Today, the First of April, is traditionally a day of practical jokes and pranks: what more appropriate day to consider how painters, working on flat surfaces, can deceive the eye? In the trompe l’oeil, the artist goes far beyond the normal trickery of painting, to make the viewer think that they are looking at something quite different, and usually intensely three-dimensional.
The Romans loved wall-paintings which made their rooms look as if they were in a spacious outdoors. Unfortunately their multiple perspective projections make their architectural trompes l’oeil look ungainly today, but murals which set a room in the midst of a garden, like these from the House of the Golden Bracelet in Pompeii, are still exquisitely real.
With the invention of accurate 3D perspective projection, the strict optical realism necessary for successful deception was at last achievable. Indeed, one of the first paintings to employ modern perspective, Masaccio’s magnificent The Holy Trinity (1426-8) in the Basilica of Santa Maria Novella in Florence, is also one of the greatest trompes l’oeil.
The Renaissance then brought a succession of masterly religious paintings which aimed to be so realistic that they deceived the eye, including Petrus Christus’ The Nativity (c 1445-50).
Bellini painted several works which used perspective projection for a trompe l’oeil effect: this is his San Giobbe Altarpiece from about 1487.
And this is Bellini’s next work, from 1488, the Frari Triptych.
Many frescoes couple powerful projection with enormous size to extend the building that they are in, and this is almost universal for painted ceilings. Andrea Mantegna’s oculus on the ceiling of the Spouse’s Chamber in the Palazzo Ducale, Mantua, is a splendid example from 1473.
Andrea Pozzo made the fresco trompe l’oeil his speciality, creating extraordinary ceilings such as his Allegory of the Jesuits’ Missionary Work (1691-94) in Sant’Ignazio, Rome.
Easel paintings are amenable to deceptive devices at a smaller scale. Vermeer’s Girl reading a Letter at an Open Window (c 1658) interposes a railed curtain to give an air of intimacy, suggesting that the viewer is peeping past the curtain and gazing in at real and private life.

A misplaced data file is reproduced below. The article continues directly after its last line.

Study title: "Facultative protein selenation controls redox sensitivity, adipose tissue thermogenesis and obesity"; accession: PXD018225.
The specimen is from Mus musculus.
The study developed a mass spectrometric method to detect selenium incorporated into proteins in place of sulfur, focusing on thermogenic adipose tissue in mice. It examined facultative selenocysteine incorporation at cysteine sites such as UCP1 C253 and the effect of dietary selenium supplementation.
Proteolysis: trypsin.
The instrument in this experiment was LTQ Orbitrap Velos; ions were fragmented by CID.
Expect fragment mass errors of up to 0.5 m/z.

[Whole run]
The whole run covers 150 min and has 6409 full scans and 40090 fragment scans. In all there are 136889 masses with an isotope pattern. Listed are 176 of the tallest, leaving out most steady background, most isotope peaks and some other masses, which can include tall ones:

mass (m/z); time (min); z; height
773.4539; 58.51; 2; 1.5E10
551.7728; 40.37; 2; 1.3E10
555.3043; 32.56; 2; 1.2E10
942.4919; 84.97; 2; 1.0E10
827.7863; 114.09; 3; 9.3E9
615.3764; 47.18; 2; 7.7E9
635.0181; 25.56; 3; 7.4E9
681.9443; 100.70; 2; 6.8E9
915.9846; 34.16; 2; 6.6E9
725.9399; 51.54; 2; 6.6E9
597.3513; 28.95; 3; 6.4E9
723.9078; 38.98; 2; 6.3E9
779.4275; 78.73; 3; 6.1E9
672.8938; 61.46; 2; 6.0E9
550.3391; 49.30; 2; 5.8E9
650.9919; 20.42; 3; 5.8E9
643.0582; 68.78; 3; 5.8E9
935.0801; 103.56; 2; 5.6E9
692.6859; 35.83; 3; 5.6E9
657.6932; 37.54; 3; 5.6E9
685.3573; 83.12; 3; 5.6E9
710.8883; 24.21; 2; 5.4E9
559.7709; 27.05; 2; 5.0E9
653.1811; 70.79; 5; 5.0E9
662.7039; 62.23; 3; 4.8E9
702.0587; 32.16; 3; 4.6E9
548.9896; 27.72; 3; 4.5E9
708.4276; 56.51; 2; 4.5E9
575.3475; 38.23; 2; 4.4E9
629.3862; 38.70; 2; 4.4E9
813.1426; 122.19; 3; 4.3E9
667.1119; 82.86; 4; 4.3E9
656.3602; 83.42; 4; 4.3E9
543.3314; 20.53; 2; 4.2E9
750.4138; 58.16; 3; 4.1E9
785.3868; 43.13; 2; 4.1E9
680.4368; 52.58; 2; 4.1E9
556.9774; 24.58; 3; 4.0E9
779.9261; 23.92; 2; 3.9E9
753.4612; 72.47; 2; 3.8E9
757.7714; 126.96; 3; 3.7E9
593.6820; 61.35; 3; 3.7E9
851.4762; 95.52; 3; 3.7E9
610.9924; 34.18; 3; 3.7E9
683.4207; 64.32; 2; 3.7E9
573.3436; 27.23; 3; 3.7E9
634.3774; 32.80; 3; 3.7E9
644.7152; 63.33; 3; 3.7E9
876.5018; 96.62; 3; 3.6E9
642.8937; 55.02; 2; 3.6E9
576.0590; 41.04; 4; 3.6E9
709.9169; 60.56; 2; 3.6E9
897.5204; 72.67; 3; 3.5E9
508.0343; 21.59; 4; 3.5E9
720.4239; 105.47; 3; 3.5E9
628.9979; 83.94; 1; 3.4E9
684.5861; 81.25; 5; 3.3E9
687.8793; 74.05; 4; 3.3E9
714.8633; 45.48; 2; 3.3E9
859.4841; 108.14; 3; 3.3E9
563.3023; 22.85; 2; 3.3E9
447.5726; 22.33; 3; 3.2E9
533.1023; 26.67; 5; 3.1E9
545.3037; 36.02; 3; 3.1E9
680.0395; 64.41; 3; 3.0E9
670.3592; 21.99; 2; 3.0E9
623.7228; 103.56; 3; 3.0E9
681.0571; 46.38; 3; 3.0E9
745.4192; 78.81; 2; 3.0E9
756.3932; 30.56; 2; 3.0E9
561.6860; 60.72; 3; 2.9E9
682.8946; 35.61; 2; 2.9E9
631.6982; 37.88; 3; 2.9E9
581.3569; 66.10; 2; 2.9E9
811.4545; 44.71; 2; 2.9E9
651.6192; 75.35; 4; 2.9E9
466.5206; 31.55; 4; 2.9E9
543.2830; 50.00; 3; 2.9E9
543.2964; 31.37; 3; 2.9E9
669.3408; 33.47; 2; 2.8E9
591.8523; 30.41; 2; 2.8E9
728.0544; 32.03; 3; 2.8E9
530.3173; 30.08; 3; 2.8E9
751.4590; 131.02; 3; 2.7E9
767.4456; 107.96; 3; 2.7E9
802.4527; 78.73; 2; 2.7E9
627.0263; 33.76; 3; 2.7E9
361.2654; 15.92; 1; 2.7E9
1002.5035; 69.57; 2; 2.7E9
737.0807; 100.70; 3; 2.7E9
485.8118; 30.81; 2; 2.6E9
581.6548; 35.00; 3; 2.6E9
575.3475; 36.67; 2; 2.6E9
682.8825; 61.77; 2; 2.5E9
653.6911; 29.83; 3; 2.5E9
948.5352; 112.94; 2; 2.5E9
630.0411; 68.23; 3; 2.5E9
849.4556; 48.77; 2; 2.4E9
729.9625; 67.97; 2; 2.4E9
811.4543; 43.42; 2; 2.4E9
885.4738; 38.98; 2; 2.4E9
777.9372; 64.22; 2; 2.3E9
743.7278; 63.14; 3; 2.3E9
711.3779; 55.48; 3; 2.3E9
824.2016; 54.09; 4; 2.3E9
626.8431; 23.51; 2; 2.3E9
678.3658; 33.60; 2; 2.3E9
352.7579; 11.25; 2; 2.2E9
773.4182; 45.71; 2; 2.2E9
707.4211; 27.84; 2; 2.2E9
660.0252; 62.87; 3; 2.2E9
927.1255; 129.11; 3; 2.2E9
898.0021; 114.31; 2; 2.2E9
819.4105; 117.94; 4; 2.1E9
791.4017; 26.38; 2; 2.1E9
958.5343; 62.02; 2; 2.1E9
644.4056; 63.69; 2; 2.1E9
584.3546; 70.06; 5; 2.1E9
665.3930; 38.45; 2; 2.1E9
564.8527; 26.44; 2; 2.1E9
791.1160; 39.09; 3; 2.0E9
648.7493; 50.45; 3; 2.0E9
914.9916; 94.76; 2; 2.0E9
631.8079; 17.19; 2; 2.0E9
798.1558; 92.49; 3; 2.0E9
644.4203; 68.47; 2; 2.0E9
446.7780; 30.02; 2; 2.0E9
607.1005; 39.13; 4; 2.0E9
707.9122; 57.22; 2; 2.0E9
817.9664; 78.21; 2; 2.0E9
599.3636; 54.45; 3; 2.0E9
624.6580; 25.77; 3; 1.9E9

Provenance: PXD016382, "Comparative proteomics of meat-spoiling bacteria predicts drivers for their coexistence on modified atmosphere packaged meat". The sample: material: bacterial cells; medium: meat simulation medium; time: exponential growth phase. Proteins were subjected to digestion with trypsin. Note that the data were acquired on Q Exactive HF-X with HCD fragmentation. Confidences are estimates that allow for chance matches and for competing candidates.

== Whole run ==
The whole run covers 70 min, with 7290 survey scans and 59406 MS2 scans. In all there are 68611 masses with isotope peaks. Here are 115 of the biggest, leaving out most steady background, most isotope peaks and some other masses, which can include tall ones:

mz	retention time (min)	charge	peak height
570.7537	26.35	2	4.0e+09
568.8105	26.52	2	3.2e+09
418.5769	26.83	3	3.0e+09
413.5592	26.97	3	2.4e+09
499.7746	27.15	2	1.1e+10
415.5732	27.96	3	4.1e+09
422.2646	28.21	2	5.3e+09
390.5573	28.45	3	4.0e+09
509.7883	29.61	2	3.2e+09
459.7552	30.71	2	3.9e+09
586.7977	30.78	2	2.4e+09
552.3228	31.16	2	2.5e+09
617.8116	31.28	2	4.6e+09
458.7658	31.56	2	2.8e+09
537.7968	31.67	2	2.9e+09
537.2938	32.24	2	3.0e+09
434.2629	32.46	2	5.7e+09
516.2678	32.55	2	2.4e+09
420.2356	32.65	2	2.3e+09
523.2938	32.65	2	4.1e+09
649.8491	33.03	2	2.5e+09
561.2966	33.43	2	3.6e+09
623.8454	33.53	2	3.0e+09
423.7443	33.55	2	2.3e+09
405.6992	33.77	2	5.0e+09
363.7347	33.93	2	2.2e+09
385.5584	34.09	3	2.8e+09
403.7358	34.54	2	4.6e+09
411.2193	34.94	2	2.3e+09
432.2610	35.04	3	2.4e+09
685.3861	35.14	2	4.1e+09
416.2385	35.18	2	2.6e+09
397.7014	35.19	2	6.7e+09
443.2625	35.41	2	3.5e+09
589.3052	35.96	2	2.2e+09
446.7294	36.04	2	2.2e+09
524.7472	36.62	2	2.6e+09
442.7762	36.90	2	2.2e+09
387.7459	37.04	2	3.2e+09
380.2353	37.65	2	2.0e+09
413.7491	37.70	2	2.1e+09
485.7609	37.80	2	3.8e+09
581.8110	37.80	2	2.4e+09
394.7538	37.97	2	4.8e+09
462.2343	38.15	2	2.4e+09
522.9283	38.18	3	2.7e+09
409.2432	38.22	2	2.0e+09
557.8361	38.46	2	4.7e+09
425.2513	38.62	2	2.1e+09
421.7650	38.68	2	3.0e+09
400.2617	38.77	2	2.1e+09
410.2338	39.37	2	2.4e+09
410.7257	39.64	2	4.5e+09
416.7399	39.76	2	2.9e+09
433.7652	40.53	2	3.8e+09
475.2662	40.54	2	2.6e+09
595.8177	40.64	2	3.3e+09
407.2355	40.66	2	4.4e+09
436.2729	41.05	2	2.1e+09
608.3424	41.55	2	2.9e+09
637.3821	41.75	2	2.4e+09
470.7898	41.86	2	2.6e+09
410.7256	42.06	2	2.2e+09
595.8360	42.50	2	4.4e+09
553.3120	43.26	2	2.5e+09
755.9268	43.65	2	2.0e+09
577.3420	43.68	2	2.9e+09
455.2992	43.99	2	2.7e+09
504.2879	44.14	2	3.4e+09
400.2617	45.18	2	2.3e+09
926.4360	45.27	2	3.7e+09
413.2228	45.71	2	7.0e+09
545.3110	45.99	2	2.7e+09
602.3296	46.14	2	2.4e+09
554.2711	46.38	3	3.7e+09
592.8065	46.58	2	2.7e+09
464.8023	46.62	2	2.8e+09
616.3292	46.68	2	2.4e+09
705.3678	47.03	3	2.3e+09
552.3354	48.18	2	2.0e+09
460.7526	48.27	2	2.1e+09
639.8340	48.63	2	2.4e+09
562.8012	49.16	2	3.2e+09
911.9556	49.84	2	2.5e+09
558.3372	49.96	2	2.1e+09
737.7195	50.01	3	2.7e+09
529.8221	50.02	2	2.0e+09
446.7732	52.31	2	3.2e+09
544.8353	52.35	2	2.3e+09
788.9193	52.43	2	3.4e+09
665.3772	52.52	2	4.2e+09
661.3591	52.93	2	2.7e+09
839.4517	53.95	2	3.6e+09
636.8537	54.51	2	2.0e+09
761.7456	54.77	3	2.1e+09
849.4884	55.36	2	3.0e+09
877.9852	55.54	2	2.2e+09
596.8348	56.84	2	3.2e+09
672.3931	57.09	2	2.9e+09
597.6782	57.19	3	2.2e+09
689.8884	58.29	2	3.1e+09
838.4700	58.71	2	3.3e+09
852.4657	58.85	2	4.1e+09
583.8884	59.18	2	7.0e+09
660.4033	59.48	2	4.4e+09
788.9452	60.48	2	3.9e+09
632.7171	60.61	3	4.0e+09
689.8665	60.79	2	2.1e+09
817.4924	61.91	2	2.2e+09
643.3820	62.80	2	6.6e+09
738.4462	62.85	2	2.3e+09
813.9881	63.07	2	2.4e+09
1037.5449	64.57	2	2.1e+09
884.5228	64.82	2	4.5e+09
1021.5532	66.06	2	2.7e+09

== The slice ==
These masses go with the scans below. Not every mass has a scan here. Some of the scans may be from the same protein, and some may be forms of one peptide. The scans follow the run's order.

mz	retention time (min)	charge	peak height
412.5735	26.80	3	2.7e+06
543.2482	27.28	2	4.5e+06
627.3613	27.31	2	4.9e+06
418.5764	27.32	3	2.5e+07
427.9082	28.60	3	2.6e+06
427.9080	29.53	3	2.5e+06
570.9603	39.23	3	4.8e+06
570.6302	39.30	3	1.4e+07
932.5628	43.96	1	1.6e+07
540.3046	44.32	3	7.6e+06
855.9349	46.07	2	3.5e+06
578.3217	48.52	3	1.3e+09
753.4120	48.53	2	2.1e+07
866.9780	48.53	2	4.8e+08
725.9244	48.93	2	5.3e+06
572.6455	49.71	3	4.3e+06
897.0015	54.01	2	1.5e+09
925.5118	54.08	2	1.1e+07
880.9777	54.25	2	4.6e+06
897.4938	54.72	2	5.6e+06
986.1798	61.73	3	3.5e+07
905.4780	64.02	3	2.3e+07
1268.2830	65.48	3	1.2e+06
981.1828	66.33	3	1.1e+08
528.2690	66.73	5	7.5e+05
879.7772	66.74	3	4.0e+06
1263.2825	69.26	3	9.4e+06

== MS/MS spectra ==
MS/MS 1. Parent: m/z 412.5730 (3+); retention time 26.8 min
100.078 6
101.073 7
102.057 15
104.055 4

This was exploited by the American artist Raphaelle Peale in his Venus Rising From the Sea – A Deception (c 1822). This was a visual criticism of the smallminded attitude to the display of paintings of nudes at the time. Peale’s extra twist is that, rather than using a curtain, his nude is concealed by a handkerchief.
From early in the Renaissance, painters realised that they could mimic three-dimensional artworks too. Jan van Eyck’s The Annunciation Diptych (c 1433-35) probably started from the concept of a monochrome grisaille, and ended up as vividly 3D as any sculpture.
If a painter could feign a sculpture, other small wall-mounted objects were within reach. Carel Fabritius put The Goldfinch (1654) on someone’s wall; with a light frame on an off-white wall, it must have looked very realistic.
At about this time, painters such as Cornelis Norbertus Gysbrechts made their speciality the production of trompe l’oeil still lifes. A popular theme was the wall-mounted letter-rack, shown in his Board Partition with Letter Rack and Music Book (1668).
Some of Gysbrechts’ trompes l’oeil became quite elaborate too, such as his A Cabinet in the Artist’s Studio (1670-71), which also uses a hanging curtain device.
Two centuries later, William Harnett and some other American painters made very similar works; this is his Mr. Hulings’ Rack Picture (1888).
Harnett’s The Last Summer Rose (1886) is more of a conventional still life, but also aims to deceive.
This sub-genre lives on today. Here is Jeylina Ever’s topical Vanitas Symbolizing Childhood Disease, Culture, Time Passing and Death from 2009.
The other line which has been pursued in easel paintings is the use of false frames to accomplish visual tricks. There are countless paintings which have included false frames of various types, sometimes with their figures ‘breaking’ the false frame by sitting or leaning on it.
Gustave Moreau’s Nyx (1880) is an example of many paintings which come with an inbuilt and painted frame. It is unusual for Moreau, and something of a puzzle in that this type of realism was never a big feature of his art.
One of the most brilliant of these, Pere Borrell del Caso’s Escaping Criticism (1874), shows its single figure climbing through the false frame as if it were a hatch, allowing them to move from the flat constraints of the canvas back out into the 3D world of the viewer. It is an excellent demonstration of how sophisticated illusion can be generated by a skilled painter.